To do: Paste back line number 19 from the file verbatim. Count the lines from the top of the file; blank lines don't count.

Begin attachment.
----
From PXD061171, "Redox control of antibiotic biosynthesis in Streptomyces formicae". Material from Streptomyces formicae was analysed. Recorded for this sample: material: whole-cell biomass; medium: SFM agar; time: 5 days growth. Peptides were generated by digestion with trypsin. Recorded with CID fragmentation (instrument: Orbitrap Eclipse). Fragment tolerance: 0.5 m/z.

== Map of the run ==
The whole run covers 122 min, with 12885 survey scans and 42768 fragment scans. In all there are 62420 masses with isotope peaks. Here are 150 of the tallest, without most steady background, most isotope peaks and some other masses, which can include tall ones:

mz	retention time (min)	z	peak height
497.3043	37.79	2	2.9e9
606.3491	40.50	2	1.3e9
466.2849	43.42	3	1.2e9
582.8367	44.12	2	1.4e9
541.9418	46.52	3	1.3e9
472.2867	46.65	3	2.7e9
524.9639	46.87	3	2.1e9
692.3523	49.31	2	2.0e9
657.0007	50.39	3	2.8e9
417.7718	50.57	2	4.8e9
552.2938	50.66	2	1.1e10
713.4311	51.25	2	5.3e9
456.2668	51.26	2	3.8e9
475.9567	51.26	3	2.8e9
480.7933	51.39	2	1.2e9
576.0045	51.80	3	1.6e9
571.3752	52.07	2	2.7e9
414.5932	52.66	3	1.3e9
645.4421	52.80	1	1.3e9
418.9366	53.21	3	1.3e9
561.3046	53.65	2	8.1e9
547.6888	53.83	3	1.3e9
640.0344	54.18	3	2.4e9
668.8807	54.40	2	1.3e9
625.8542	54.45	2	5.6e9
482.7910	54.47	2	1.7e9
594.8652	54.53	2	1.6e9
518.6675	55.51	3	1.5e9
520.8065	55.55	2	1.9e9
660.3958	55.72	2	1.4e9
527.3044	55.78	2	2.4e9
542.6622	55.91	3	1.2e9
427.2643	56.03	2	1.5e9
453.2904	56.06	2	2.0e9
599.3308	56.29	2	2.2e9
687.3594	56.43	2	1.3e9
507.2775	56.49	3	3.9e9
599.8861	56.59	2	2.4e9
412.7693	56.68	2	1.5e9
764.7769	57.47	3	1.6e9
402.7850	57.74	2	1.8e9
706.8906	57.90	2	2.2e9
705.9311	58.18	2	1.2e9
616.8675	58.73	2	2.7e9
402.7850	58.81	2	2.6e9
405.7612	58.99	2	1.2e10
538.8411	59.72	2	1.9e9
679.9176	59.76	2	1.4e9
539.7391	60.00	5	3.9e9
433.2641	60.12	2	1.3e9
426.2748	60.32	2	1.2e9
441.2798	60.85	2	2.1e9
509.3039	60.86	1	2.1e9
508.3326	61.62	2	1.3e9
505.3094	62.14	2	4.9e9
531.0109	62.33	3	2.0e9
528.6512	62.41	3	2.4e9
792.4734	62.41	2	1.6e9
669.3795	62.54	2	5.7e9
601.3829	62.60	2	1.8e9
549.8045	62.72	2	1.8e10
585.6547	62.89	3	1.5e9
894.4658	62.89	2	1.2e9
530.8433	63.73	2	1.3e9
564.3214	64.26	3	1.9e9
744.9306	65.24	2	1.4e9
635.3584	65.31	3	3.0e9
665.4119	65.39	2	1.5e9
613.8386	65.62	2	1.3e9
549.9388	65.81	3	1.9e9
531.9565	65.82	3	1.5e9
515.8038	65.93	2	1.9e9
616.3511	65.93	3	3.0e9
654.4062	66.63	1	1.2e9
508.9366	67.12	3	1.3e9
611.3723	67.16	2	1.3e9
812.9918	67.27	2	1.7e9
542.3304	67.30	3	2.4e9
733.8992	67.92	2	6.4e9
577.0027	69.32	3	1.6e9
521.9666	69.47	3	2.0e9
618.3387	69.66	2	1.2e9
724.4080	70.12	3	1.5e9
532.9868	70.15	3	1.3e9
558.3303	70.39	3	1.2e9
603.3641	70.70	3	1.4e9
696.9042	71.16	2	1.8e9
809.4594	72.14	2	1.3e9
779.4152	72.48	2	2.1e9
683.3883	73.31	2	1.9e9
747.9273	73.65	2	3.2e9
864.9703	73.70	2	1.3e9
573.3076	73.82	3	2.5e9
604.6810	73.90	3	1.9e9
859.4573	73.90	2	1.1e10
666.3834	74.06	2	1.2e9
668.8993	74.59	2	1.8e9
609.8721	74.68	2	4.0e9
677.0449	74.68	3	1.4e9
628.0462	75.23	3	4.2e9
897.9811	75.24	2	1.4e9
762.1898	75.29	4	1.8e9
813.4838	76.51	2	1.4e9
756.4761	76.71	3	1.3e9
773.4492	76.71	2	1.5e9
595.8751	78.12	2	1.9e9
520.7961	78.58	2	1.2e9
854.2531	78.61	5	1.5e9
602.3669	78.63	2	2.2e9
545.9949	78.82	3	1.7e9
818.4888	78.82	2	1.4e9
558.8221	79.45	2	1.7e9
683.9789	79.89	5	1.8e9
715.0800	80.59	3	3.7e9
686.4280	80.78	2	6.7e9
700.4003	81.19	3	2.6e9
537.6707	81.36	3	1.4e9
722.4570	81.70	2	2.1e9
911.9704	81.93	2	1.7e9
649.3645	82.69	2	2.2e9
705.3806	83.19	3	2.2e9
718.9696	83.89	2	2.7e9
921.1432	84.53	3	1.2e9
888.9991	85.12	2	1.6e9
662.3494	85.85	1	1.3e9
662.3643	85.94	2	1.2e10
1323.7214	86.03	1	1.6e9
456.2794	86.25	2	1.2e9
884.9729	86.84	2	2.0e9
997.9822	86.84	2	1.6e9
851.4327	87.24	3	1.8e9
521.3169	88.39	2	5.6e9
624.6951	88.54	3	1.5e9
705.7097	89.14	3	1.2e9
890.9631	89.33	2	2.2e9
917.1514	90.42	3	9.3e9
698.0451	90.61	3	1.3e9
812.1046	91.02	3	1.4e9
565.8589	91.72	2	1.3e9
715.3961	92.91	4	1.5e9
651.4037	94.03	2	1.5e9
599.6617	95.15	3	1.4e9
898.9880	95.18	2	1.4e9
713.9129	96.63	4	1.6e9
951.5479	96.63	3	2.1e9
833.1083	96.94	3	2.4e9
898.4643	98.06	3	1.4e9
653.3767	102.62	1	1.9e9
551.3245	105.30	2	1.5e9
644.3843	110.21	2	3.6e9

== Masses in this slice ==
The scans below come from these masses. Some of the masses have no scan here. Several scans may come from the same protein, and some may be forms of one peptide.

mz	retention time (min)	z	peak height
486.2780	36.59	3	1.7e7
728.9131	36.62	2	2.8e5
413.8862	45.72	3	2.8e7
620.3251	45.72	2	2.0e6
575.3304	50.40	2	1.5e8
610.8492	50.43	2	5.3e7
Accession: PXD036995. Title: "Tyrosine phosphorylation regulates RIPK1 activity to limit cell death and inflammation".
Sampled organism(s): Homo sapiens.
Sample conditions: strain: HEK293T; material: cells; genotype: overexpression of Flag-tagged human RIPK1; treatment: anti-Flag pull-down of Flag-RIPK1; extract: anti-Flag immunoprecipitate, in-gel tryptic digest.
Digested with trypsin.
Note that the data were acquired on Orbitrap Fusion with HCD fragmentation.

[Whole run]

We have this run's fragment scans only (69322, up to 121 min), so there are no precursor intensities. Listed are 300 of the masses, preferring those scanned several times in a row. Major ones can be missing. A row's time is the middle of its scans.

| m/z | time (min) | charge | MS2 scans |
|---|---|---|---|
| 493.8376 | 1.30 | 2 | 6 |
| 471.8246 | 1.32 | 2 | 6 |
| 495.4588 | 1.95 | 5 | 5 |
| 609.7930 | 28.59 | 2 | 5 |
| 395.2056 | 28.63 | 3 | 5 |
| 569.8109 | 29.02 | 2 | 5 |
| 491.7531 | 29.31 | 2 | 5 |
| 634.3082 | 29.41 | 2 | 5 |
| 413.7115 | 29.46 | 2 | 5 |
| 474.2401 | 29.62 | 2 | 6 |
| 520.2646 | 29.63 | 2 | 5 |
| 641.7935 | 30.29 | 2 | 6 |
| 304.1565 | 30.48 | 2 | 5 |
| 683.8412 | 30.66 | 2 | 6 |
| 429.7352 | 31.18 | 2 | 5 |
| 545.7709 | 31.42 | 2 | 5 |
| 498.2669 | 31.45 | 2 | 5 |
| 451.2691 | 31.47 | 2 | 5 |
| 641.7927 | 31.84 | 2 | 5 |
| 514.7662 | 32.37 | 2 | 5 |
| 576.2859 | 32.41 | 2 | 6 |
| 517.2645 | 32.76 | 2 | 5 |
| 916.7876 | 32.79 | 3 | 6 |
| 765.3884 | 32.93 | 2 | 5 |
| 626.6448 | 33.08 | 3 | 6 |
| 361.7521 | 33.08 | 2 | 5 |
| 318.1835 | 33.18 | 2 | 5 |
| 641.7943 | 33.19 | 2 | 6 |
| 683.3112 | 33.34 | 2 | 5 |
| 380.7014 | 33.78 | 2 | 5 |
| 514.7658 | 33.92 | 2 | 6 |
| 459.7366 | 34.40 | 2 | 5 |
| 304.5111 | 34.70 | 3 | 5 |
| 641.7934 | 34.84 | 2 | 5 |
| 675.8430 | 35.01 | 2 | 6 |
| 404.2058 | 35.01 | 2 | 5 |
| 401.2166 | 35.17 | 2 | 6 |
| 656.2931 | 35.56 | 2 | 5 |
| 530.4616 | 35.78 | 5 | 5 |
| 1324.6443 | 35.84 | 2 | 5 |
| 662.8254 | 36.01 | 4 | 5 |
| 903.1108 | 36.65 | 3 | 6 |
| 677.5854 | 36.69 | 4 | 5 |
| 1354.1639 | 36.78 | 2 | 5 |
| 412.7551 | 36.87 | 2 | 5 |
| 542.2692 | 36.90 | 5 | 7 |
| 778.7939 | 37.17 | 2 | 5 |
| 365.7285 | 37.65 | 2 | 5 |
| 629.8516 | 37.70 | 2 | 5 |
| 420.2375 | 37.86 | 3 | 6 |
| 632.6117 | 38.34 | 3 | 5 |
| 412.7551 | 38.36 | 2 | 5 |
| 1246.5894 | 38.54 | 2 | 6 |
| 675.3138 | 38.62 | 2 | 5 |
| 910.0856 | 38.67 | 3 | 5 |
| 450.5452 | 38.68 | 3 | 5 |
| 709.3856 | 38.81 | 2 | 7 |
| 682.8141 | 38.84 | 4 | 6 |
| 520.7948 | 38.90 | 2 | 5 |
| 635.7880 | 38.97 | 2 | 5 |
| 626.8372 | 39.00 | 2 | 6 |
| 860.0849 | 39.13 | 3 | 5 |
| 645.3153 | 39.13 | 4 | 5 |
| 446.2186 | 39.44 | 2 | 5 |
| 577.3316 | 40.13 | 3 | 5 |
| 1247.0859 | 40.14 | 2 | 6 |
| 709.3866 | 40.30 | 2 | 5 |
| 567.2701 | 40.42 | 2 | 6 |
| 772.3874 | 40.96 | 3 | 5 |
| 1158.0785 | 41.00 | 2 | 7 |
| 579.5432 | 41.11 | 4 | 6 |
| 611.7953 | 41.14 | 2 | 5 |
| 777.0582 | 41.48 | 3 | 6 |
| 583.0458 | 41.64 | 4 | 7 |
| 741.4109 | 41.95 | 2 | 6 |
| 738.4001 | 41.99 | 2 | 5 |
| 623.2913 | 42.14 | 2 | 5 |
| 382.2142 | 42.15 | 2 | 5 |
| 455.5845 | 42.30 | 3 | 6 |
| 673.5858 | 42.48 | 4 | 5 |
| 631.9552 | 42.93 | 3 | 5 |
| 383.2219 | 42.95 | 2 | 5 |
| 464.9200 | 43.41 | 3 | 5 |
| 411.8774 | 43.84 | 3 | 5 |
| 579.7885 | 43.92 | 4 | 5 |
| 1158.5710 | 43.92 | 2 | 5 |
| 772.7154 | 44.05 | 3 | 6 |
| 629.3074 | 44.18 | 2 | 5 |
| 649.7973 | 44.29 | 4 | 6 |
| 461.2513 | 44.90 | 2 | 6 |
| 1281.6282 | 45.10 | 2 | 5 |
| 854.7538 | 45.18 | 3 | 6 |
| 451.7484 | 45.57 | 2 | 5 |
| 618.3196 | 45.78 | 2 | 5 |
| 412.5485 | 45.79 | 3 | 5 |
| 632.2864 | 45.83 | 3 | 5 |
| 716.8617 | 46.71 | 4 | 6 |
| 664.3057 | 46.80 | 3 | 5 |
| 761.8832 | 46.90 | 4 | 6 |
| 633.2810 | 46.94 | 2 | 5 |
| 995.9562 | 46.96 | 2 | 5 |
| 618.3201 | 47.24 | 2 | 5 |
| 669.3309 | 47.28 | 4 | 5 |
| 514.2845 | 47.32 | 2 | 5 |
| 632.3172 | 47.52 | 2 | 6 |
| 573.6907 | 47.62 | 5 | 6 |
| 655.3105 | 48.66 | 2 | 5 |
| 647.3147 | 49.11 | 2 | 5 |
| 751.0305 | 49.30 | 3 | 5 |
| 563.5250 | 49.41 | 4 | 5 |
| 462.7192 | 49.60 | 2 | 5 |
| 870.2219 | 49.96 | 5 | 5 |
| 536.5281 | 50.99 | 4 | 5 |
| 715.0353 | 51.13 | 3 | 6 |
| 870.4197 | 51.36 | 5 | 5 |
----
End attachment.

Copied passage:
480.7933	51.39	2	1.2e9